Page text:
02 Aug 2012:
Planet’s Carbon Storing Capacity
Keeping Pace with Human Emissions
A new study finds that earth’s oceans and lands continue to absorb more than half of the human-caused greenhouse gas emissions
, suggesting that the planet has not yet reached its carbon-storage capacity even
as emissions continue to escalate. Writing in the journal Nature
, a team of U.S. scientists calculate that the world’s natural systems — including seas, forests, and soils — have absorbed about 55 percent of the roughly 350 billion tons of greenhouse gases emitted during the last 50 years. With human-based emissions rising steadily over five decades, those systems have had to absorb an ever-increasing amount of carbon, storing an estimated 5 billion tons in 2010 compared with 2.4 billion tons in 1960, the study found. These calculations are consistent with findings by the Global Carbon Project, according to Reuters
. The planet’s capacity to store carbon has been a critical factor in preventing an even greater increase in global temperatures, but authors of the new study say that storage capacity will not remain indefinitely. “It’s not a question of whether or not natural sinks will slow their uptake of carbon, but when,” said Ashley Ballantyne, a researcher at the University of Colorado and lead author of the study.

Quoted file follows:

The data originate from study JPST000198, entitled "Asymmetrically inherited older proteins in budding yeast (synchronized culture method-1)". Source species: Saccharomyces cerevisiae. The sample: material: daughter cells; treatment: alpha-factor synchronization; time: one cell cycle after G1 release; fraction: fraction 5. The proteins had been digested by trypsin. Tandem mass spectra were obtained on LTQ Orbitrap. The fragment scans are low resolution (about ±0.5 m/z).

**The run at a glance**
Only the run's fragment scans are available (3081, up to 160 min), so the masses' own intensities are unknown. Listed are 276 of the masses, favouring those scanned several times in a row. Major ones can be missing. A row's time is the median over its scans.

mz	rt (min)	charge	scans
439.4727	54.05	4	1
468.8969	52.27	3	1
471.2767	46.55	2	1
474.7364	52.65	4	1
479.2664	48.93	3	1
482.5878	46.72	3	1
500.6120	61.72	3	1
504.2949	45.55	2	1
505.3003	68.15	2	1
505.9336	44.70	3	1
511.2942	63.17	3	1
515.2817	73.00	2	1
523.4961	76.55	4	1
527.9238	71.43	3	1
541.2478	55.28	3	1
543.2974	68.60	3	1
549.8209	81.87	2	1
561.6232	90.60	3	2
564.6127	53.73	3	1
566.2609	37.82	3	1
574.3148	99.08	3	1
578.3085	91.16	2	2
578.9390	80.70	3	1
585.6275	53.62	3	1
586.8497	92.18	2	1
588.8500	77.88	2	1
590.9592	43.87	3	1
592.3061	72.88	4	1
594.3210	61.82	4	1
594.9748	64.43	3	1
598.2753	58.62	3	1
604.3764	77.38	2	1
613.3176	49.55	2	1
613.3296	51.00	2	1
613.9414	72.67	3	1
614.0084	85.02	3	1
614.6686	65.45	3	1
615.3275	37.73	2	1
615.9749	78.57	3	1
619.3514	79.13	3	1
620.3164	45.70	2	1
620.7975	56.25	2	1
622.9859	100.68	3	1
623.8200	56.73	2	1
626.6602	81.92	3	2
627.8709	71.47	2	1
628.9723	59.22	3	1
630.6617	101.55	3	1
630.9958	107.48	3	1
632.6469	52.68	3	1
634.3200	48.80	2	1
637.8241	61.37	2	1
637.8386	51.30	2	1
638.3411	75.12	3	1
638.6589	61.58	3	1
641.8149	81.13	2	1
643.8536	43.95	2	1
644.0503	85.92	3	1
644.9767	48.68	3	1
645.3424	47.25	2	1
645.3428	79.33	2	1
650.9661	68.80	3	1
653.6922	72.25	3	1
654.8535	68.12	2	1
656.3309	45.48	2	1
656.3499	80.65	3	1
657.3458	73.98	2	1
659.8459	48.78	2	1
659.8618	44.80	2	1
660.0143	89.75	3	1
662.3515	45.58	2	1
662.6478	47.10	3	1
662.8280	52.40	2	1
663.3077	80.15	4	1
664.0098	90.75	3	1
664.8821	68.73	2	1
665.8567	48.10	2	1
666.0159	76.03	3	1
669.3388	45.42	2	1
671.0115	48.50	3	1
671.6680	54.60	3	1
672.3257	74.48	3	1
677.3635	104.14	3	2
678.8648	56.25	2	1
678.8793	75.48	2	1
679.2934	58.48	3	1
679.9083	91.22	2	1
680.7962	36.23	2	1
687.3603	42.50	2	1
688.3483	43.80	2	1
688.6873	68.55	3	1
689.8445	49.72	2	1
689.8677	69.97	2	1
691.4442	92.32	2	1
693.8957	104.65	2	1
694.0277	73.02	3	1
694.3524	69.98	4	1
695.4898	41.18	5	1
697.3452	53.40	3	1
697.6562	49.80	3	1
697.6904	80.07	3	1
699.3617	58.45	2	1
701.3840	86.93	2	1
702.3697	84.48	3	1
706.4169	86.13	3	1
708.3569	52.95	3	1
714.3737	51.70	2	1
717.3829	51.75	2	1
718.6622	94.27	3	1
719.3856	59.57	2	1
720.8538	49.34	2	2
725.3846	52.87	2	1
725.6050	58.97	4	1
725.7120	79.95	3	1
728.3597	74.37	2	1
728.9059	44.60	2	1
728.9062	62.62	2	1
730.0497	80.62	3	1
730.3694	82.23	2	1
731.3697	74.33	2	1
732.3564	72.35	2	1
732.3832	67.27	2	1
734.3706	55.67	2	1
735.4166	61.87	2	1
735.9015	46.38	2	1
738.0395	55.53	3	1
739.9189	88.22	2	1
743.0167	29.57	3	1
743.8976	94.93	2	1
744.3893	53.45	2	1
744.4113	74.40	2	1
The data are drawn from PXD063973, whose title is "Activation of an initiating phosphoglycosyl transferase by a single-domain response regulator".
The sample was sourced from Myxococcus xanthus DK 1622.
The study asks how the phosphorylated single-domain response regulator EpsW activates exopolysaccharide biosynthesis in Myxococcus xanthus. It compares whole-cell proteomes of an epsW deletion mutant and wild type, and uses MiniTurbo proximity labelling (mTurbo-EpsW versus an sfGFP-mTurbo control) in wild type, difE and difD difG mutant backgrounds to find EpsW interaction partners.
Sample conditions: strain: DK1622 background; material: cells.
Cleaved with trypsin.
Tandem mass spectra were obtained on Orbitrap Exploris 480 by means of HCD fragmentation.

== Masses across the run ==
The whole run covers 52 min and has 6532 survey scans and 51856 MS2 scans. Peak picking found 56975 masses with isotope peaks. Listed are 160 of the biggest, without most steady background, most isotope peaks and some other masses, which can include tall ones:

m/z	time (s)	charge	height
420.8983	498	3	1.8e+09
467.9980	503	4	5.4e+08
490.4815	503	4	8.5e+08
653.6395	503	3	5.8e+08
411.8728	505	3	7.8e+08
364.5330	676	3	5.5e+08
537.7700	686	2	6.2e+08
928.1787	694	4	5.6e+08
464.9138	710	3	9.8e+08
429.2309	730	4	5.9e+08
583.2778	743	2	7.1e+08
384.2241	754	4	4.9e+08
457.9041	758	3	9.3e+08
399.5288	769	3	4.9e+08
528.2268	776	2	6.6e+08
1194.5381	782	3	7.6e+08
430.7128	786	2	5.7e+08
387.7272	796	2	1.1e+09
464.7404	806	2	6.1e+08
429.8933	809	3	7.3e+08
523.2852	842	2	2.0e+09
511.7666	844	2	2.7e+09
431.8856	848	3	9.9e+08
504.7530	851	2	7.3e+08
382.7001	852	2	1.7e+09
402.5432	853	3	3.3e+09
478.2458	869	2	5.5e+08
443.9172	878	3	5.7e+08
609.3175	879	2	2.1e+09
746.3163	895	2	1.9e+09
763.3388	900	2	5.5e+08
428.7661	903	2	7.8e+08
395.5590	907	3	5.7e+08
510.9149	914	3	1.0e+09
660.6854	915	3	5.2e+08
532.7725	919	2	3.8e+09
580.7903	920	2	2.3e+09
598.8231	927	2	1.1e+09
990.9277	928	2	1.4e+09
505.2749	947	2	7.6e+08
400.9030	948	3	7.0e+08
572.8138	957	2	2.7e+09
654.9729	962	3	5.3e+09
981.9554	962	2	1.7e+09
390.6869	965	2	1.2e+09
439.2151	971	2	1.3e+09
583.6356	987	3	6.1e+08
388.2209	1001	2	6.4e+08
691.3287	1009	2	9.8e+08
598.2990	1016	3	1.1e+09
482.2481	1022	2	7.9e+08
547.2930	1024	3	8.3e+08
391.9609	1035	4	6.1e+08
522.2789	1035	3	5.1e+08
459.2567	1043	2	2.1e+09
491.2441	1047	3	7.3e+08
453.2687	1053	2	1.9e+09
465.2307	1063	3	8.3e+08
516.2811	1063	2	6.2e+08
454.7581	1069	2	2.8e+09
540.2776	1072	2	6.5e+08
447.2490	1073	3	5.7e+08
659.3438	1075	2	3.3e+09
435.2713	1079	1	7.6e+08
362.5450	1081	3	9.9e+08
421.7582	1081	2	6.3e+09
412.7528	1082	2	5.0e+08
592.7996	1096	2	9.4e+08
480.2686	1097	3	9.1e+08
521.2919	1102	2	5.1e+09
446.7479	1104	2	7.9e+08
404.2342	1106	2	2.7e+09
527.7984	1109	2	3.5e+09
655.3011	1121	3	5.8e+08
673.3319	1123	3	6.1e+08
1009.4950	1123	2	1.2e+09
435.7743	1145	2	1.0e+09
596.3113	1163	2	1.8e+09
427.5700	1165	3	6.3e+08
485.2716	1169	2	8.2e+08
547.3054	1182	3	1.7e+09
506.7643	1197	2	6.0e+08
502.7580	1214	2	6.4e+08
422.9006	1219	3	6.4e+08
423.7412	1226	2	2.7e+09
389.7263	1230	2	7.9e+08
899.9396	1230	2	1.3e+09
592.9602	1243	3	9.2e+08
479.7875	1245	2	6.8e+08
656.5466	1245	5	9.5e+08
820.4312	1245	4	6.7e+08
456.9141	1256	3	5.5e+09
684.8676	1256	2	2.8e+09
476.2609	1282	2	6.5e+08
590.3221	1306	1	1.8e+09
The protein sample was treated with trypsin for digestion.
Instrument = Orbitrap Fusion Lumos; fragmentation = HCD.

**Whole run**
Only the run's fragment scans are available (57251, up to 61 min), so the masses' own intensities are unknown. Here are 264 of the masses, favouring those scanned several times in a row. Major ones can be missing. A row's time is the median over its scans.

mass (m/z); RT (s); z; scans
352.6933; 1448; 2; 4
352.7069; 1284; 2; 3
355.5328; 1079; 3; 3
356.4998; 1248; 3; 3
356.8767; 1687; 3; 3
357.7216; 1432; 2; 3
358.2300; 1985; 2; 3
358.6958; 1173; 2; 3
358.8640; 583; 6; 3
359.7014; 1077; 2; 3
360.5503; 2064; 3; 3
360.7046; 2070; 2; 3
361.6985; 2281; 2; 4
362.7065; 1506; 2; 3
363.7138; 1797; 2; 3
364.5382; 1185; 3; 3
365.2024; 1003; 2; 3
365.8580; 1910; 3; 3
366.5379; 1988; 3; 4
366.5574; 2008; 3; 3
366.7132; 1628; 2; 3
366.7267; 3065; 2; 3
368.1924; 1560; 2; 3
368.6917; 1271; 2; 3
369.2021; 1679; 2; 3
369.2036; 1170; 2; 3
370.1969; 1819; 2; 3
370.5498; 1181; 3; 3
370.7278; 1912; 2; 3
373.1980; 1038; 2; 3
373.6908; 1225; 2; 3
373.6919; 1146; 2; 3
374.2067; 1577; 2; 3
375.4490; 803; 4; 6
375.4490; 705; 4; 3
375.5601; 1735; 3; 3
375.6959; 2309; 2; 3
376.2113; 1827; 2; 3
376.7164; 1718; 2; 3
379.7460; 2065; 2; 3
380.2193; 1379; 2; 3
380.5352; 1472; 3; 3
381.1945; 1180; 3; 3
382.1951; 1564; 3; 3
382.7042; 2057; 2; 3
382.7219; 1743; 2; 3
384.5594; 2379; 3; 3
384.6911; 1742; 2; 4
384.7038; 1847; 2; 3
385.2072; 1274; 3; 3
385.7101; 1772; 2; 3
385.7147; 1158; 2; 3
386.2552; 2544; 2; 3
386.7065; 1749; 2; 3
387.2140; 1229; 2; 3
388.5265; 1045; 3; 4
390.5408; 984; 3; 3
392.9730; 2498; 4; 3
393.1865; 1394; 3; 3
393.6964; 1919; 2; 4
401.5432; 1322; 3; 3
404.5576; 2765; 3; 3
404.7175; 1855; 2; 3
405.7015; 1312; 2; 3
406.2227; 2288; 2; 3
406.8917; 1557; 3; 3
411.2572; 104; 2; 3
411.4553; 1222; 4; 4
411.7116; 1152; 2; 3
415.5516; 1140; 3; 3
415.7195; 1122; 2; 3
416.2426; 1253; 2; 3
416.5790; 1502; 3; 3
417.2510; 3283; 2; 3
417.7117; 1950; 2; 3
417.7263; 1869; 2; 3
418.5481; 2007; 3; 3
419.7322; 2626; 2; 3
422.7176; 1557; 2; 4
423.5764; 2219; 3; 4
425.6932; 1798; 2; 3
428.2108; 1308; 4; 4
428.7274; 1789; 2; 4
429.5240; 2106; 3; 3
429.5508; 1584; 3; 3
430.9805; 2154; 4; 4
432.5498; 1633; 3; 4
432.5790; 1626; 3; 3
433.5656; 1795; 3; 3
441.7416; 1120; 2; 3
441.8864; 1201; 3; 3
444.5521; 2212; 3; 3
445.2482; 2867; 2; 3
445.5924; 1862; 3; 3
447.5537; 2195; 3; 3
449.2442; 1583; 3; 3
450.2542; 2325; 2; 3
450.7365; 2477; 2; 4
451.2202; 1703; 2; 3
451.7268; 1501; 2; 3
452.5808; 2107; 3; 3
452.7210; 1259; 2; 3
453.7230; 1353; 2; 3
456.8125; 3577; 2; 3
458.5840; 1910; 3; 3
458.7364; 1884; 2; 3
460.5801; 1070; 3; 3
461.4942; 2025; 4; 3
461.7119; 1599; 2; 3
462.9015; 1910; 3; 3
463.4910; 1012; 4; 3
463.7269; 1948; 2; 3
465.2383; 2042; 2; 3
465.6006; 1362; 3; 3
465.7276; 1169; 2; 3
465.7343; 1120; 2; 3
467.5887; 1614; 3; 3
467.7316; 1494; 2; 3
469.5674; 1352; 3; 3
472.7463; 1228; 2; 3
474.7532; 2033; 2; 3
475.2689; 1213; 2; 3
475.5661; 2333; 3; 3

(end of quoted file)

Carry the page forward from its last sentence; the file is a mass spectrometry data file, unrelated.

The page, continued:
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Tribal people and ranchers join together to stop a project that would haul coal across their Montana land. Watch the video.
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An aerial view of why Europe’s per capita carbon emissions are less than 50 percent of those in the U.S. View the photos.
Ugandan scientists monitor the impact of climate change on one of Africa’s most diverse forests and its extraordinary wildlife. Learn more.
video series looks at the staggering amount of food wasted in the U.S. – a problem with major human and environmental costs. Watch the video.
video goes onto the front lines with Colorado firefighters confronting deadly blazes fueled by a hotter, drier climate. Watch the video.
A three-part series Tainted Harvest
looks at the soil pollution crisis in China, the threat it poses to the food supply, and the complexity of any cleanup. Read the series.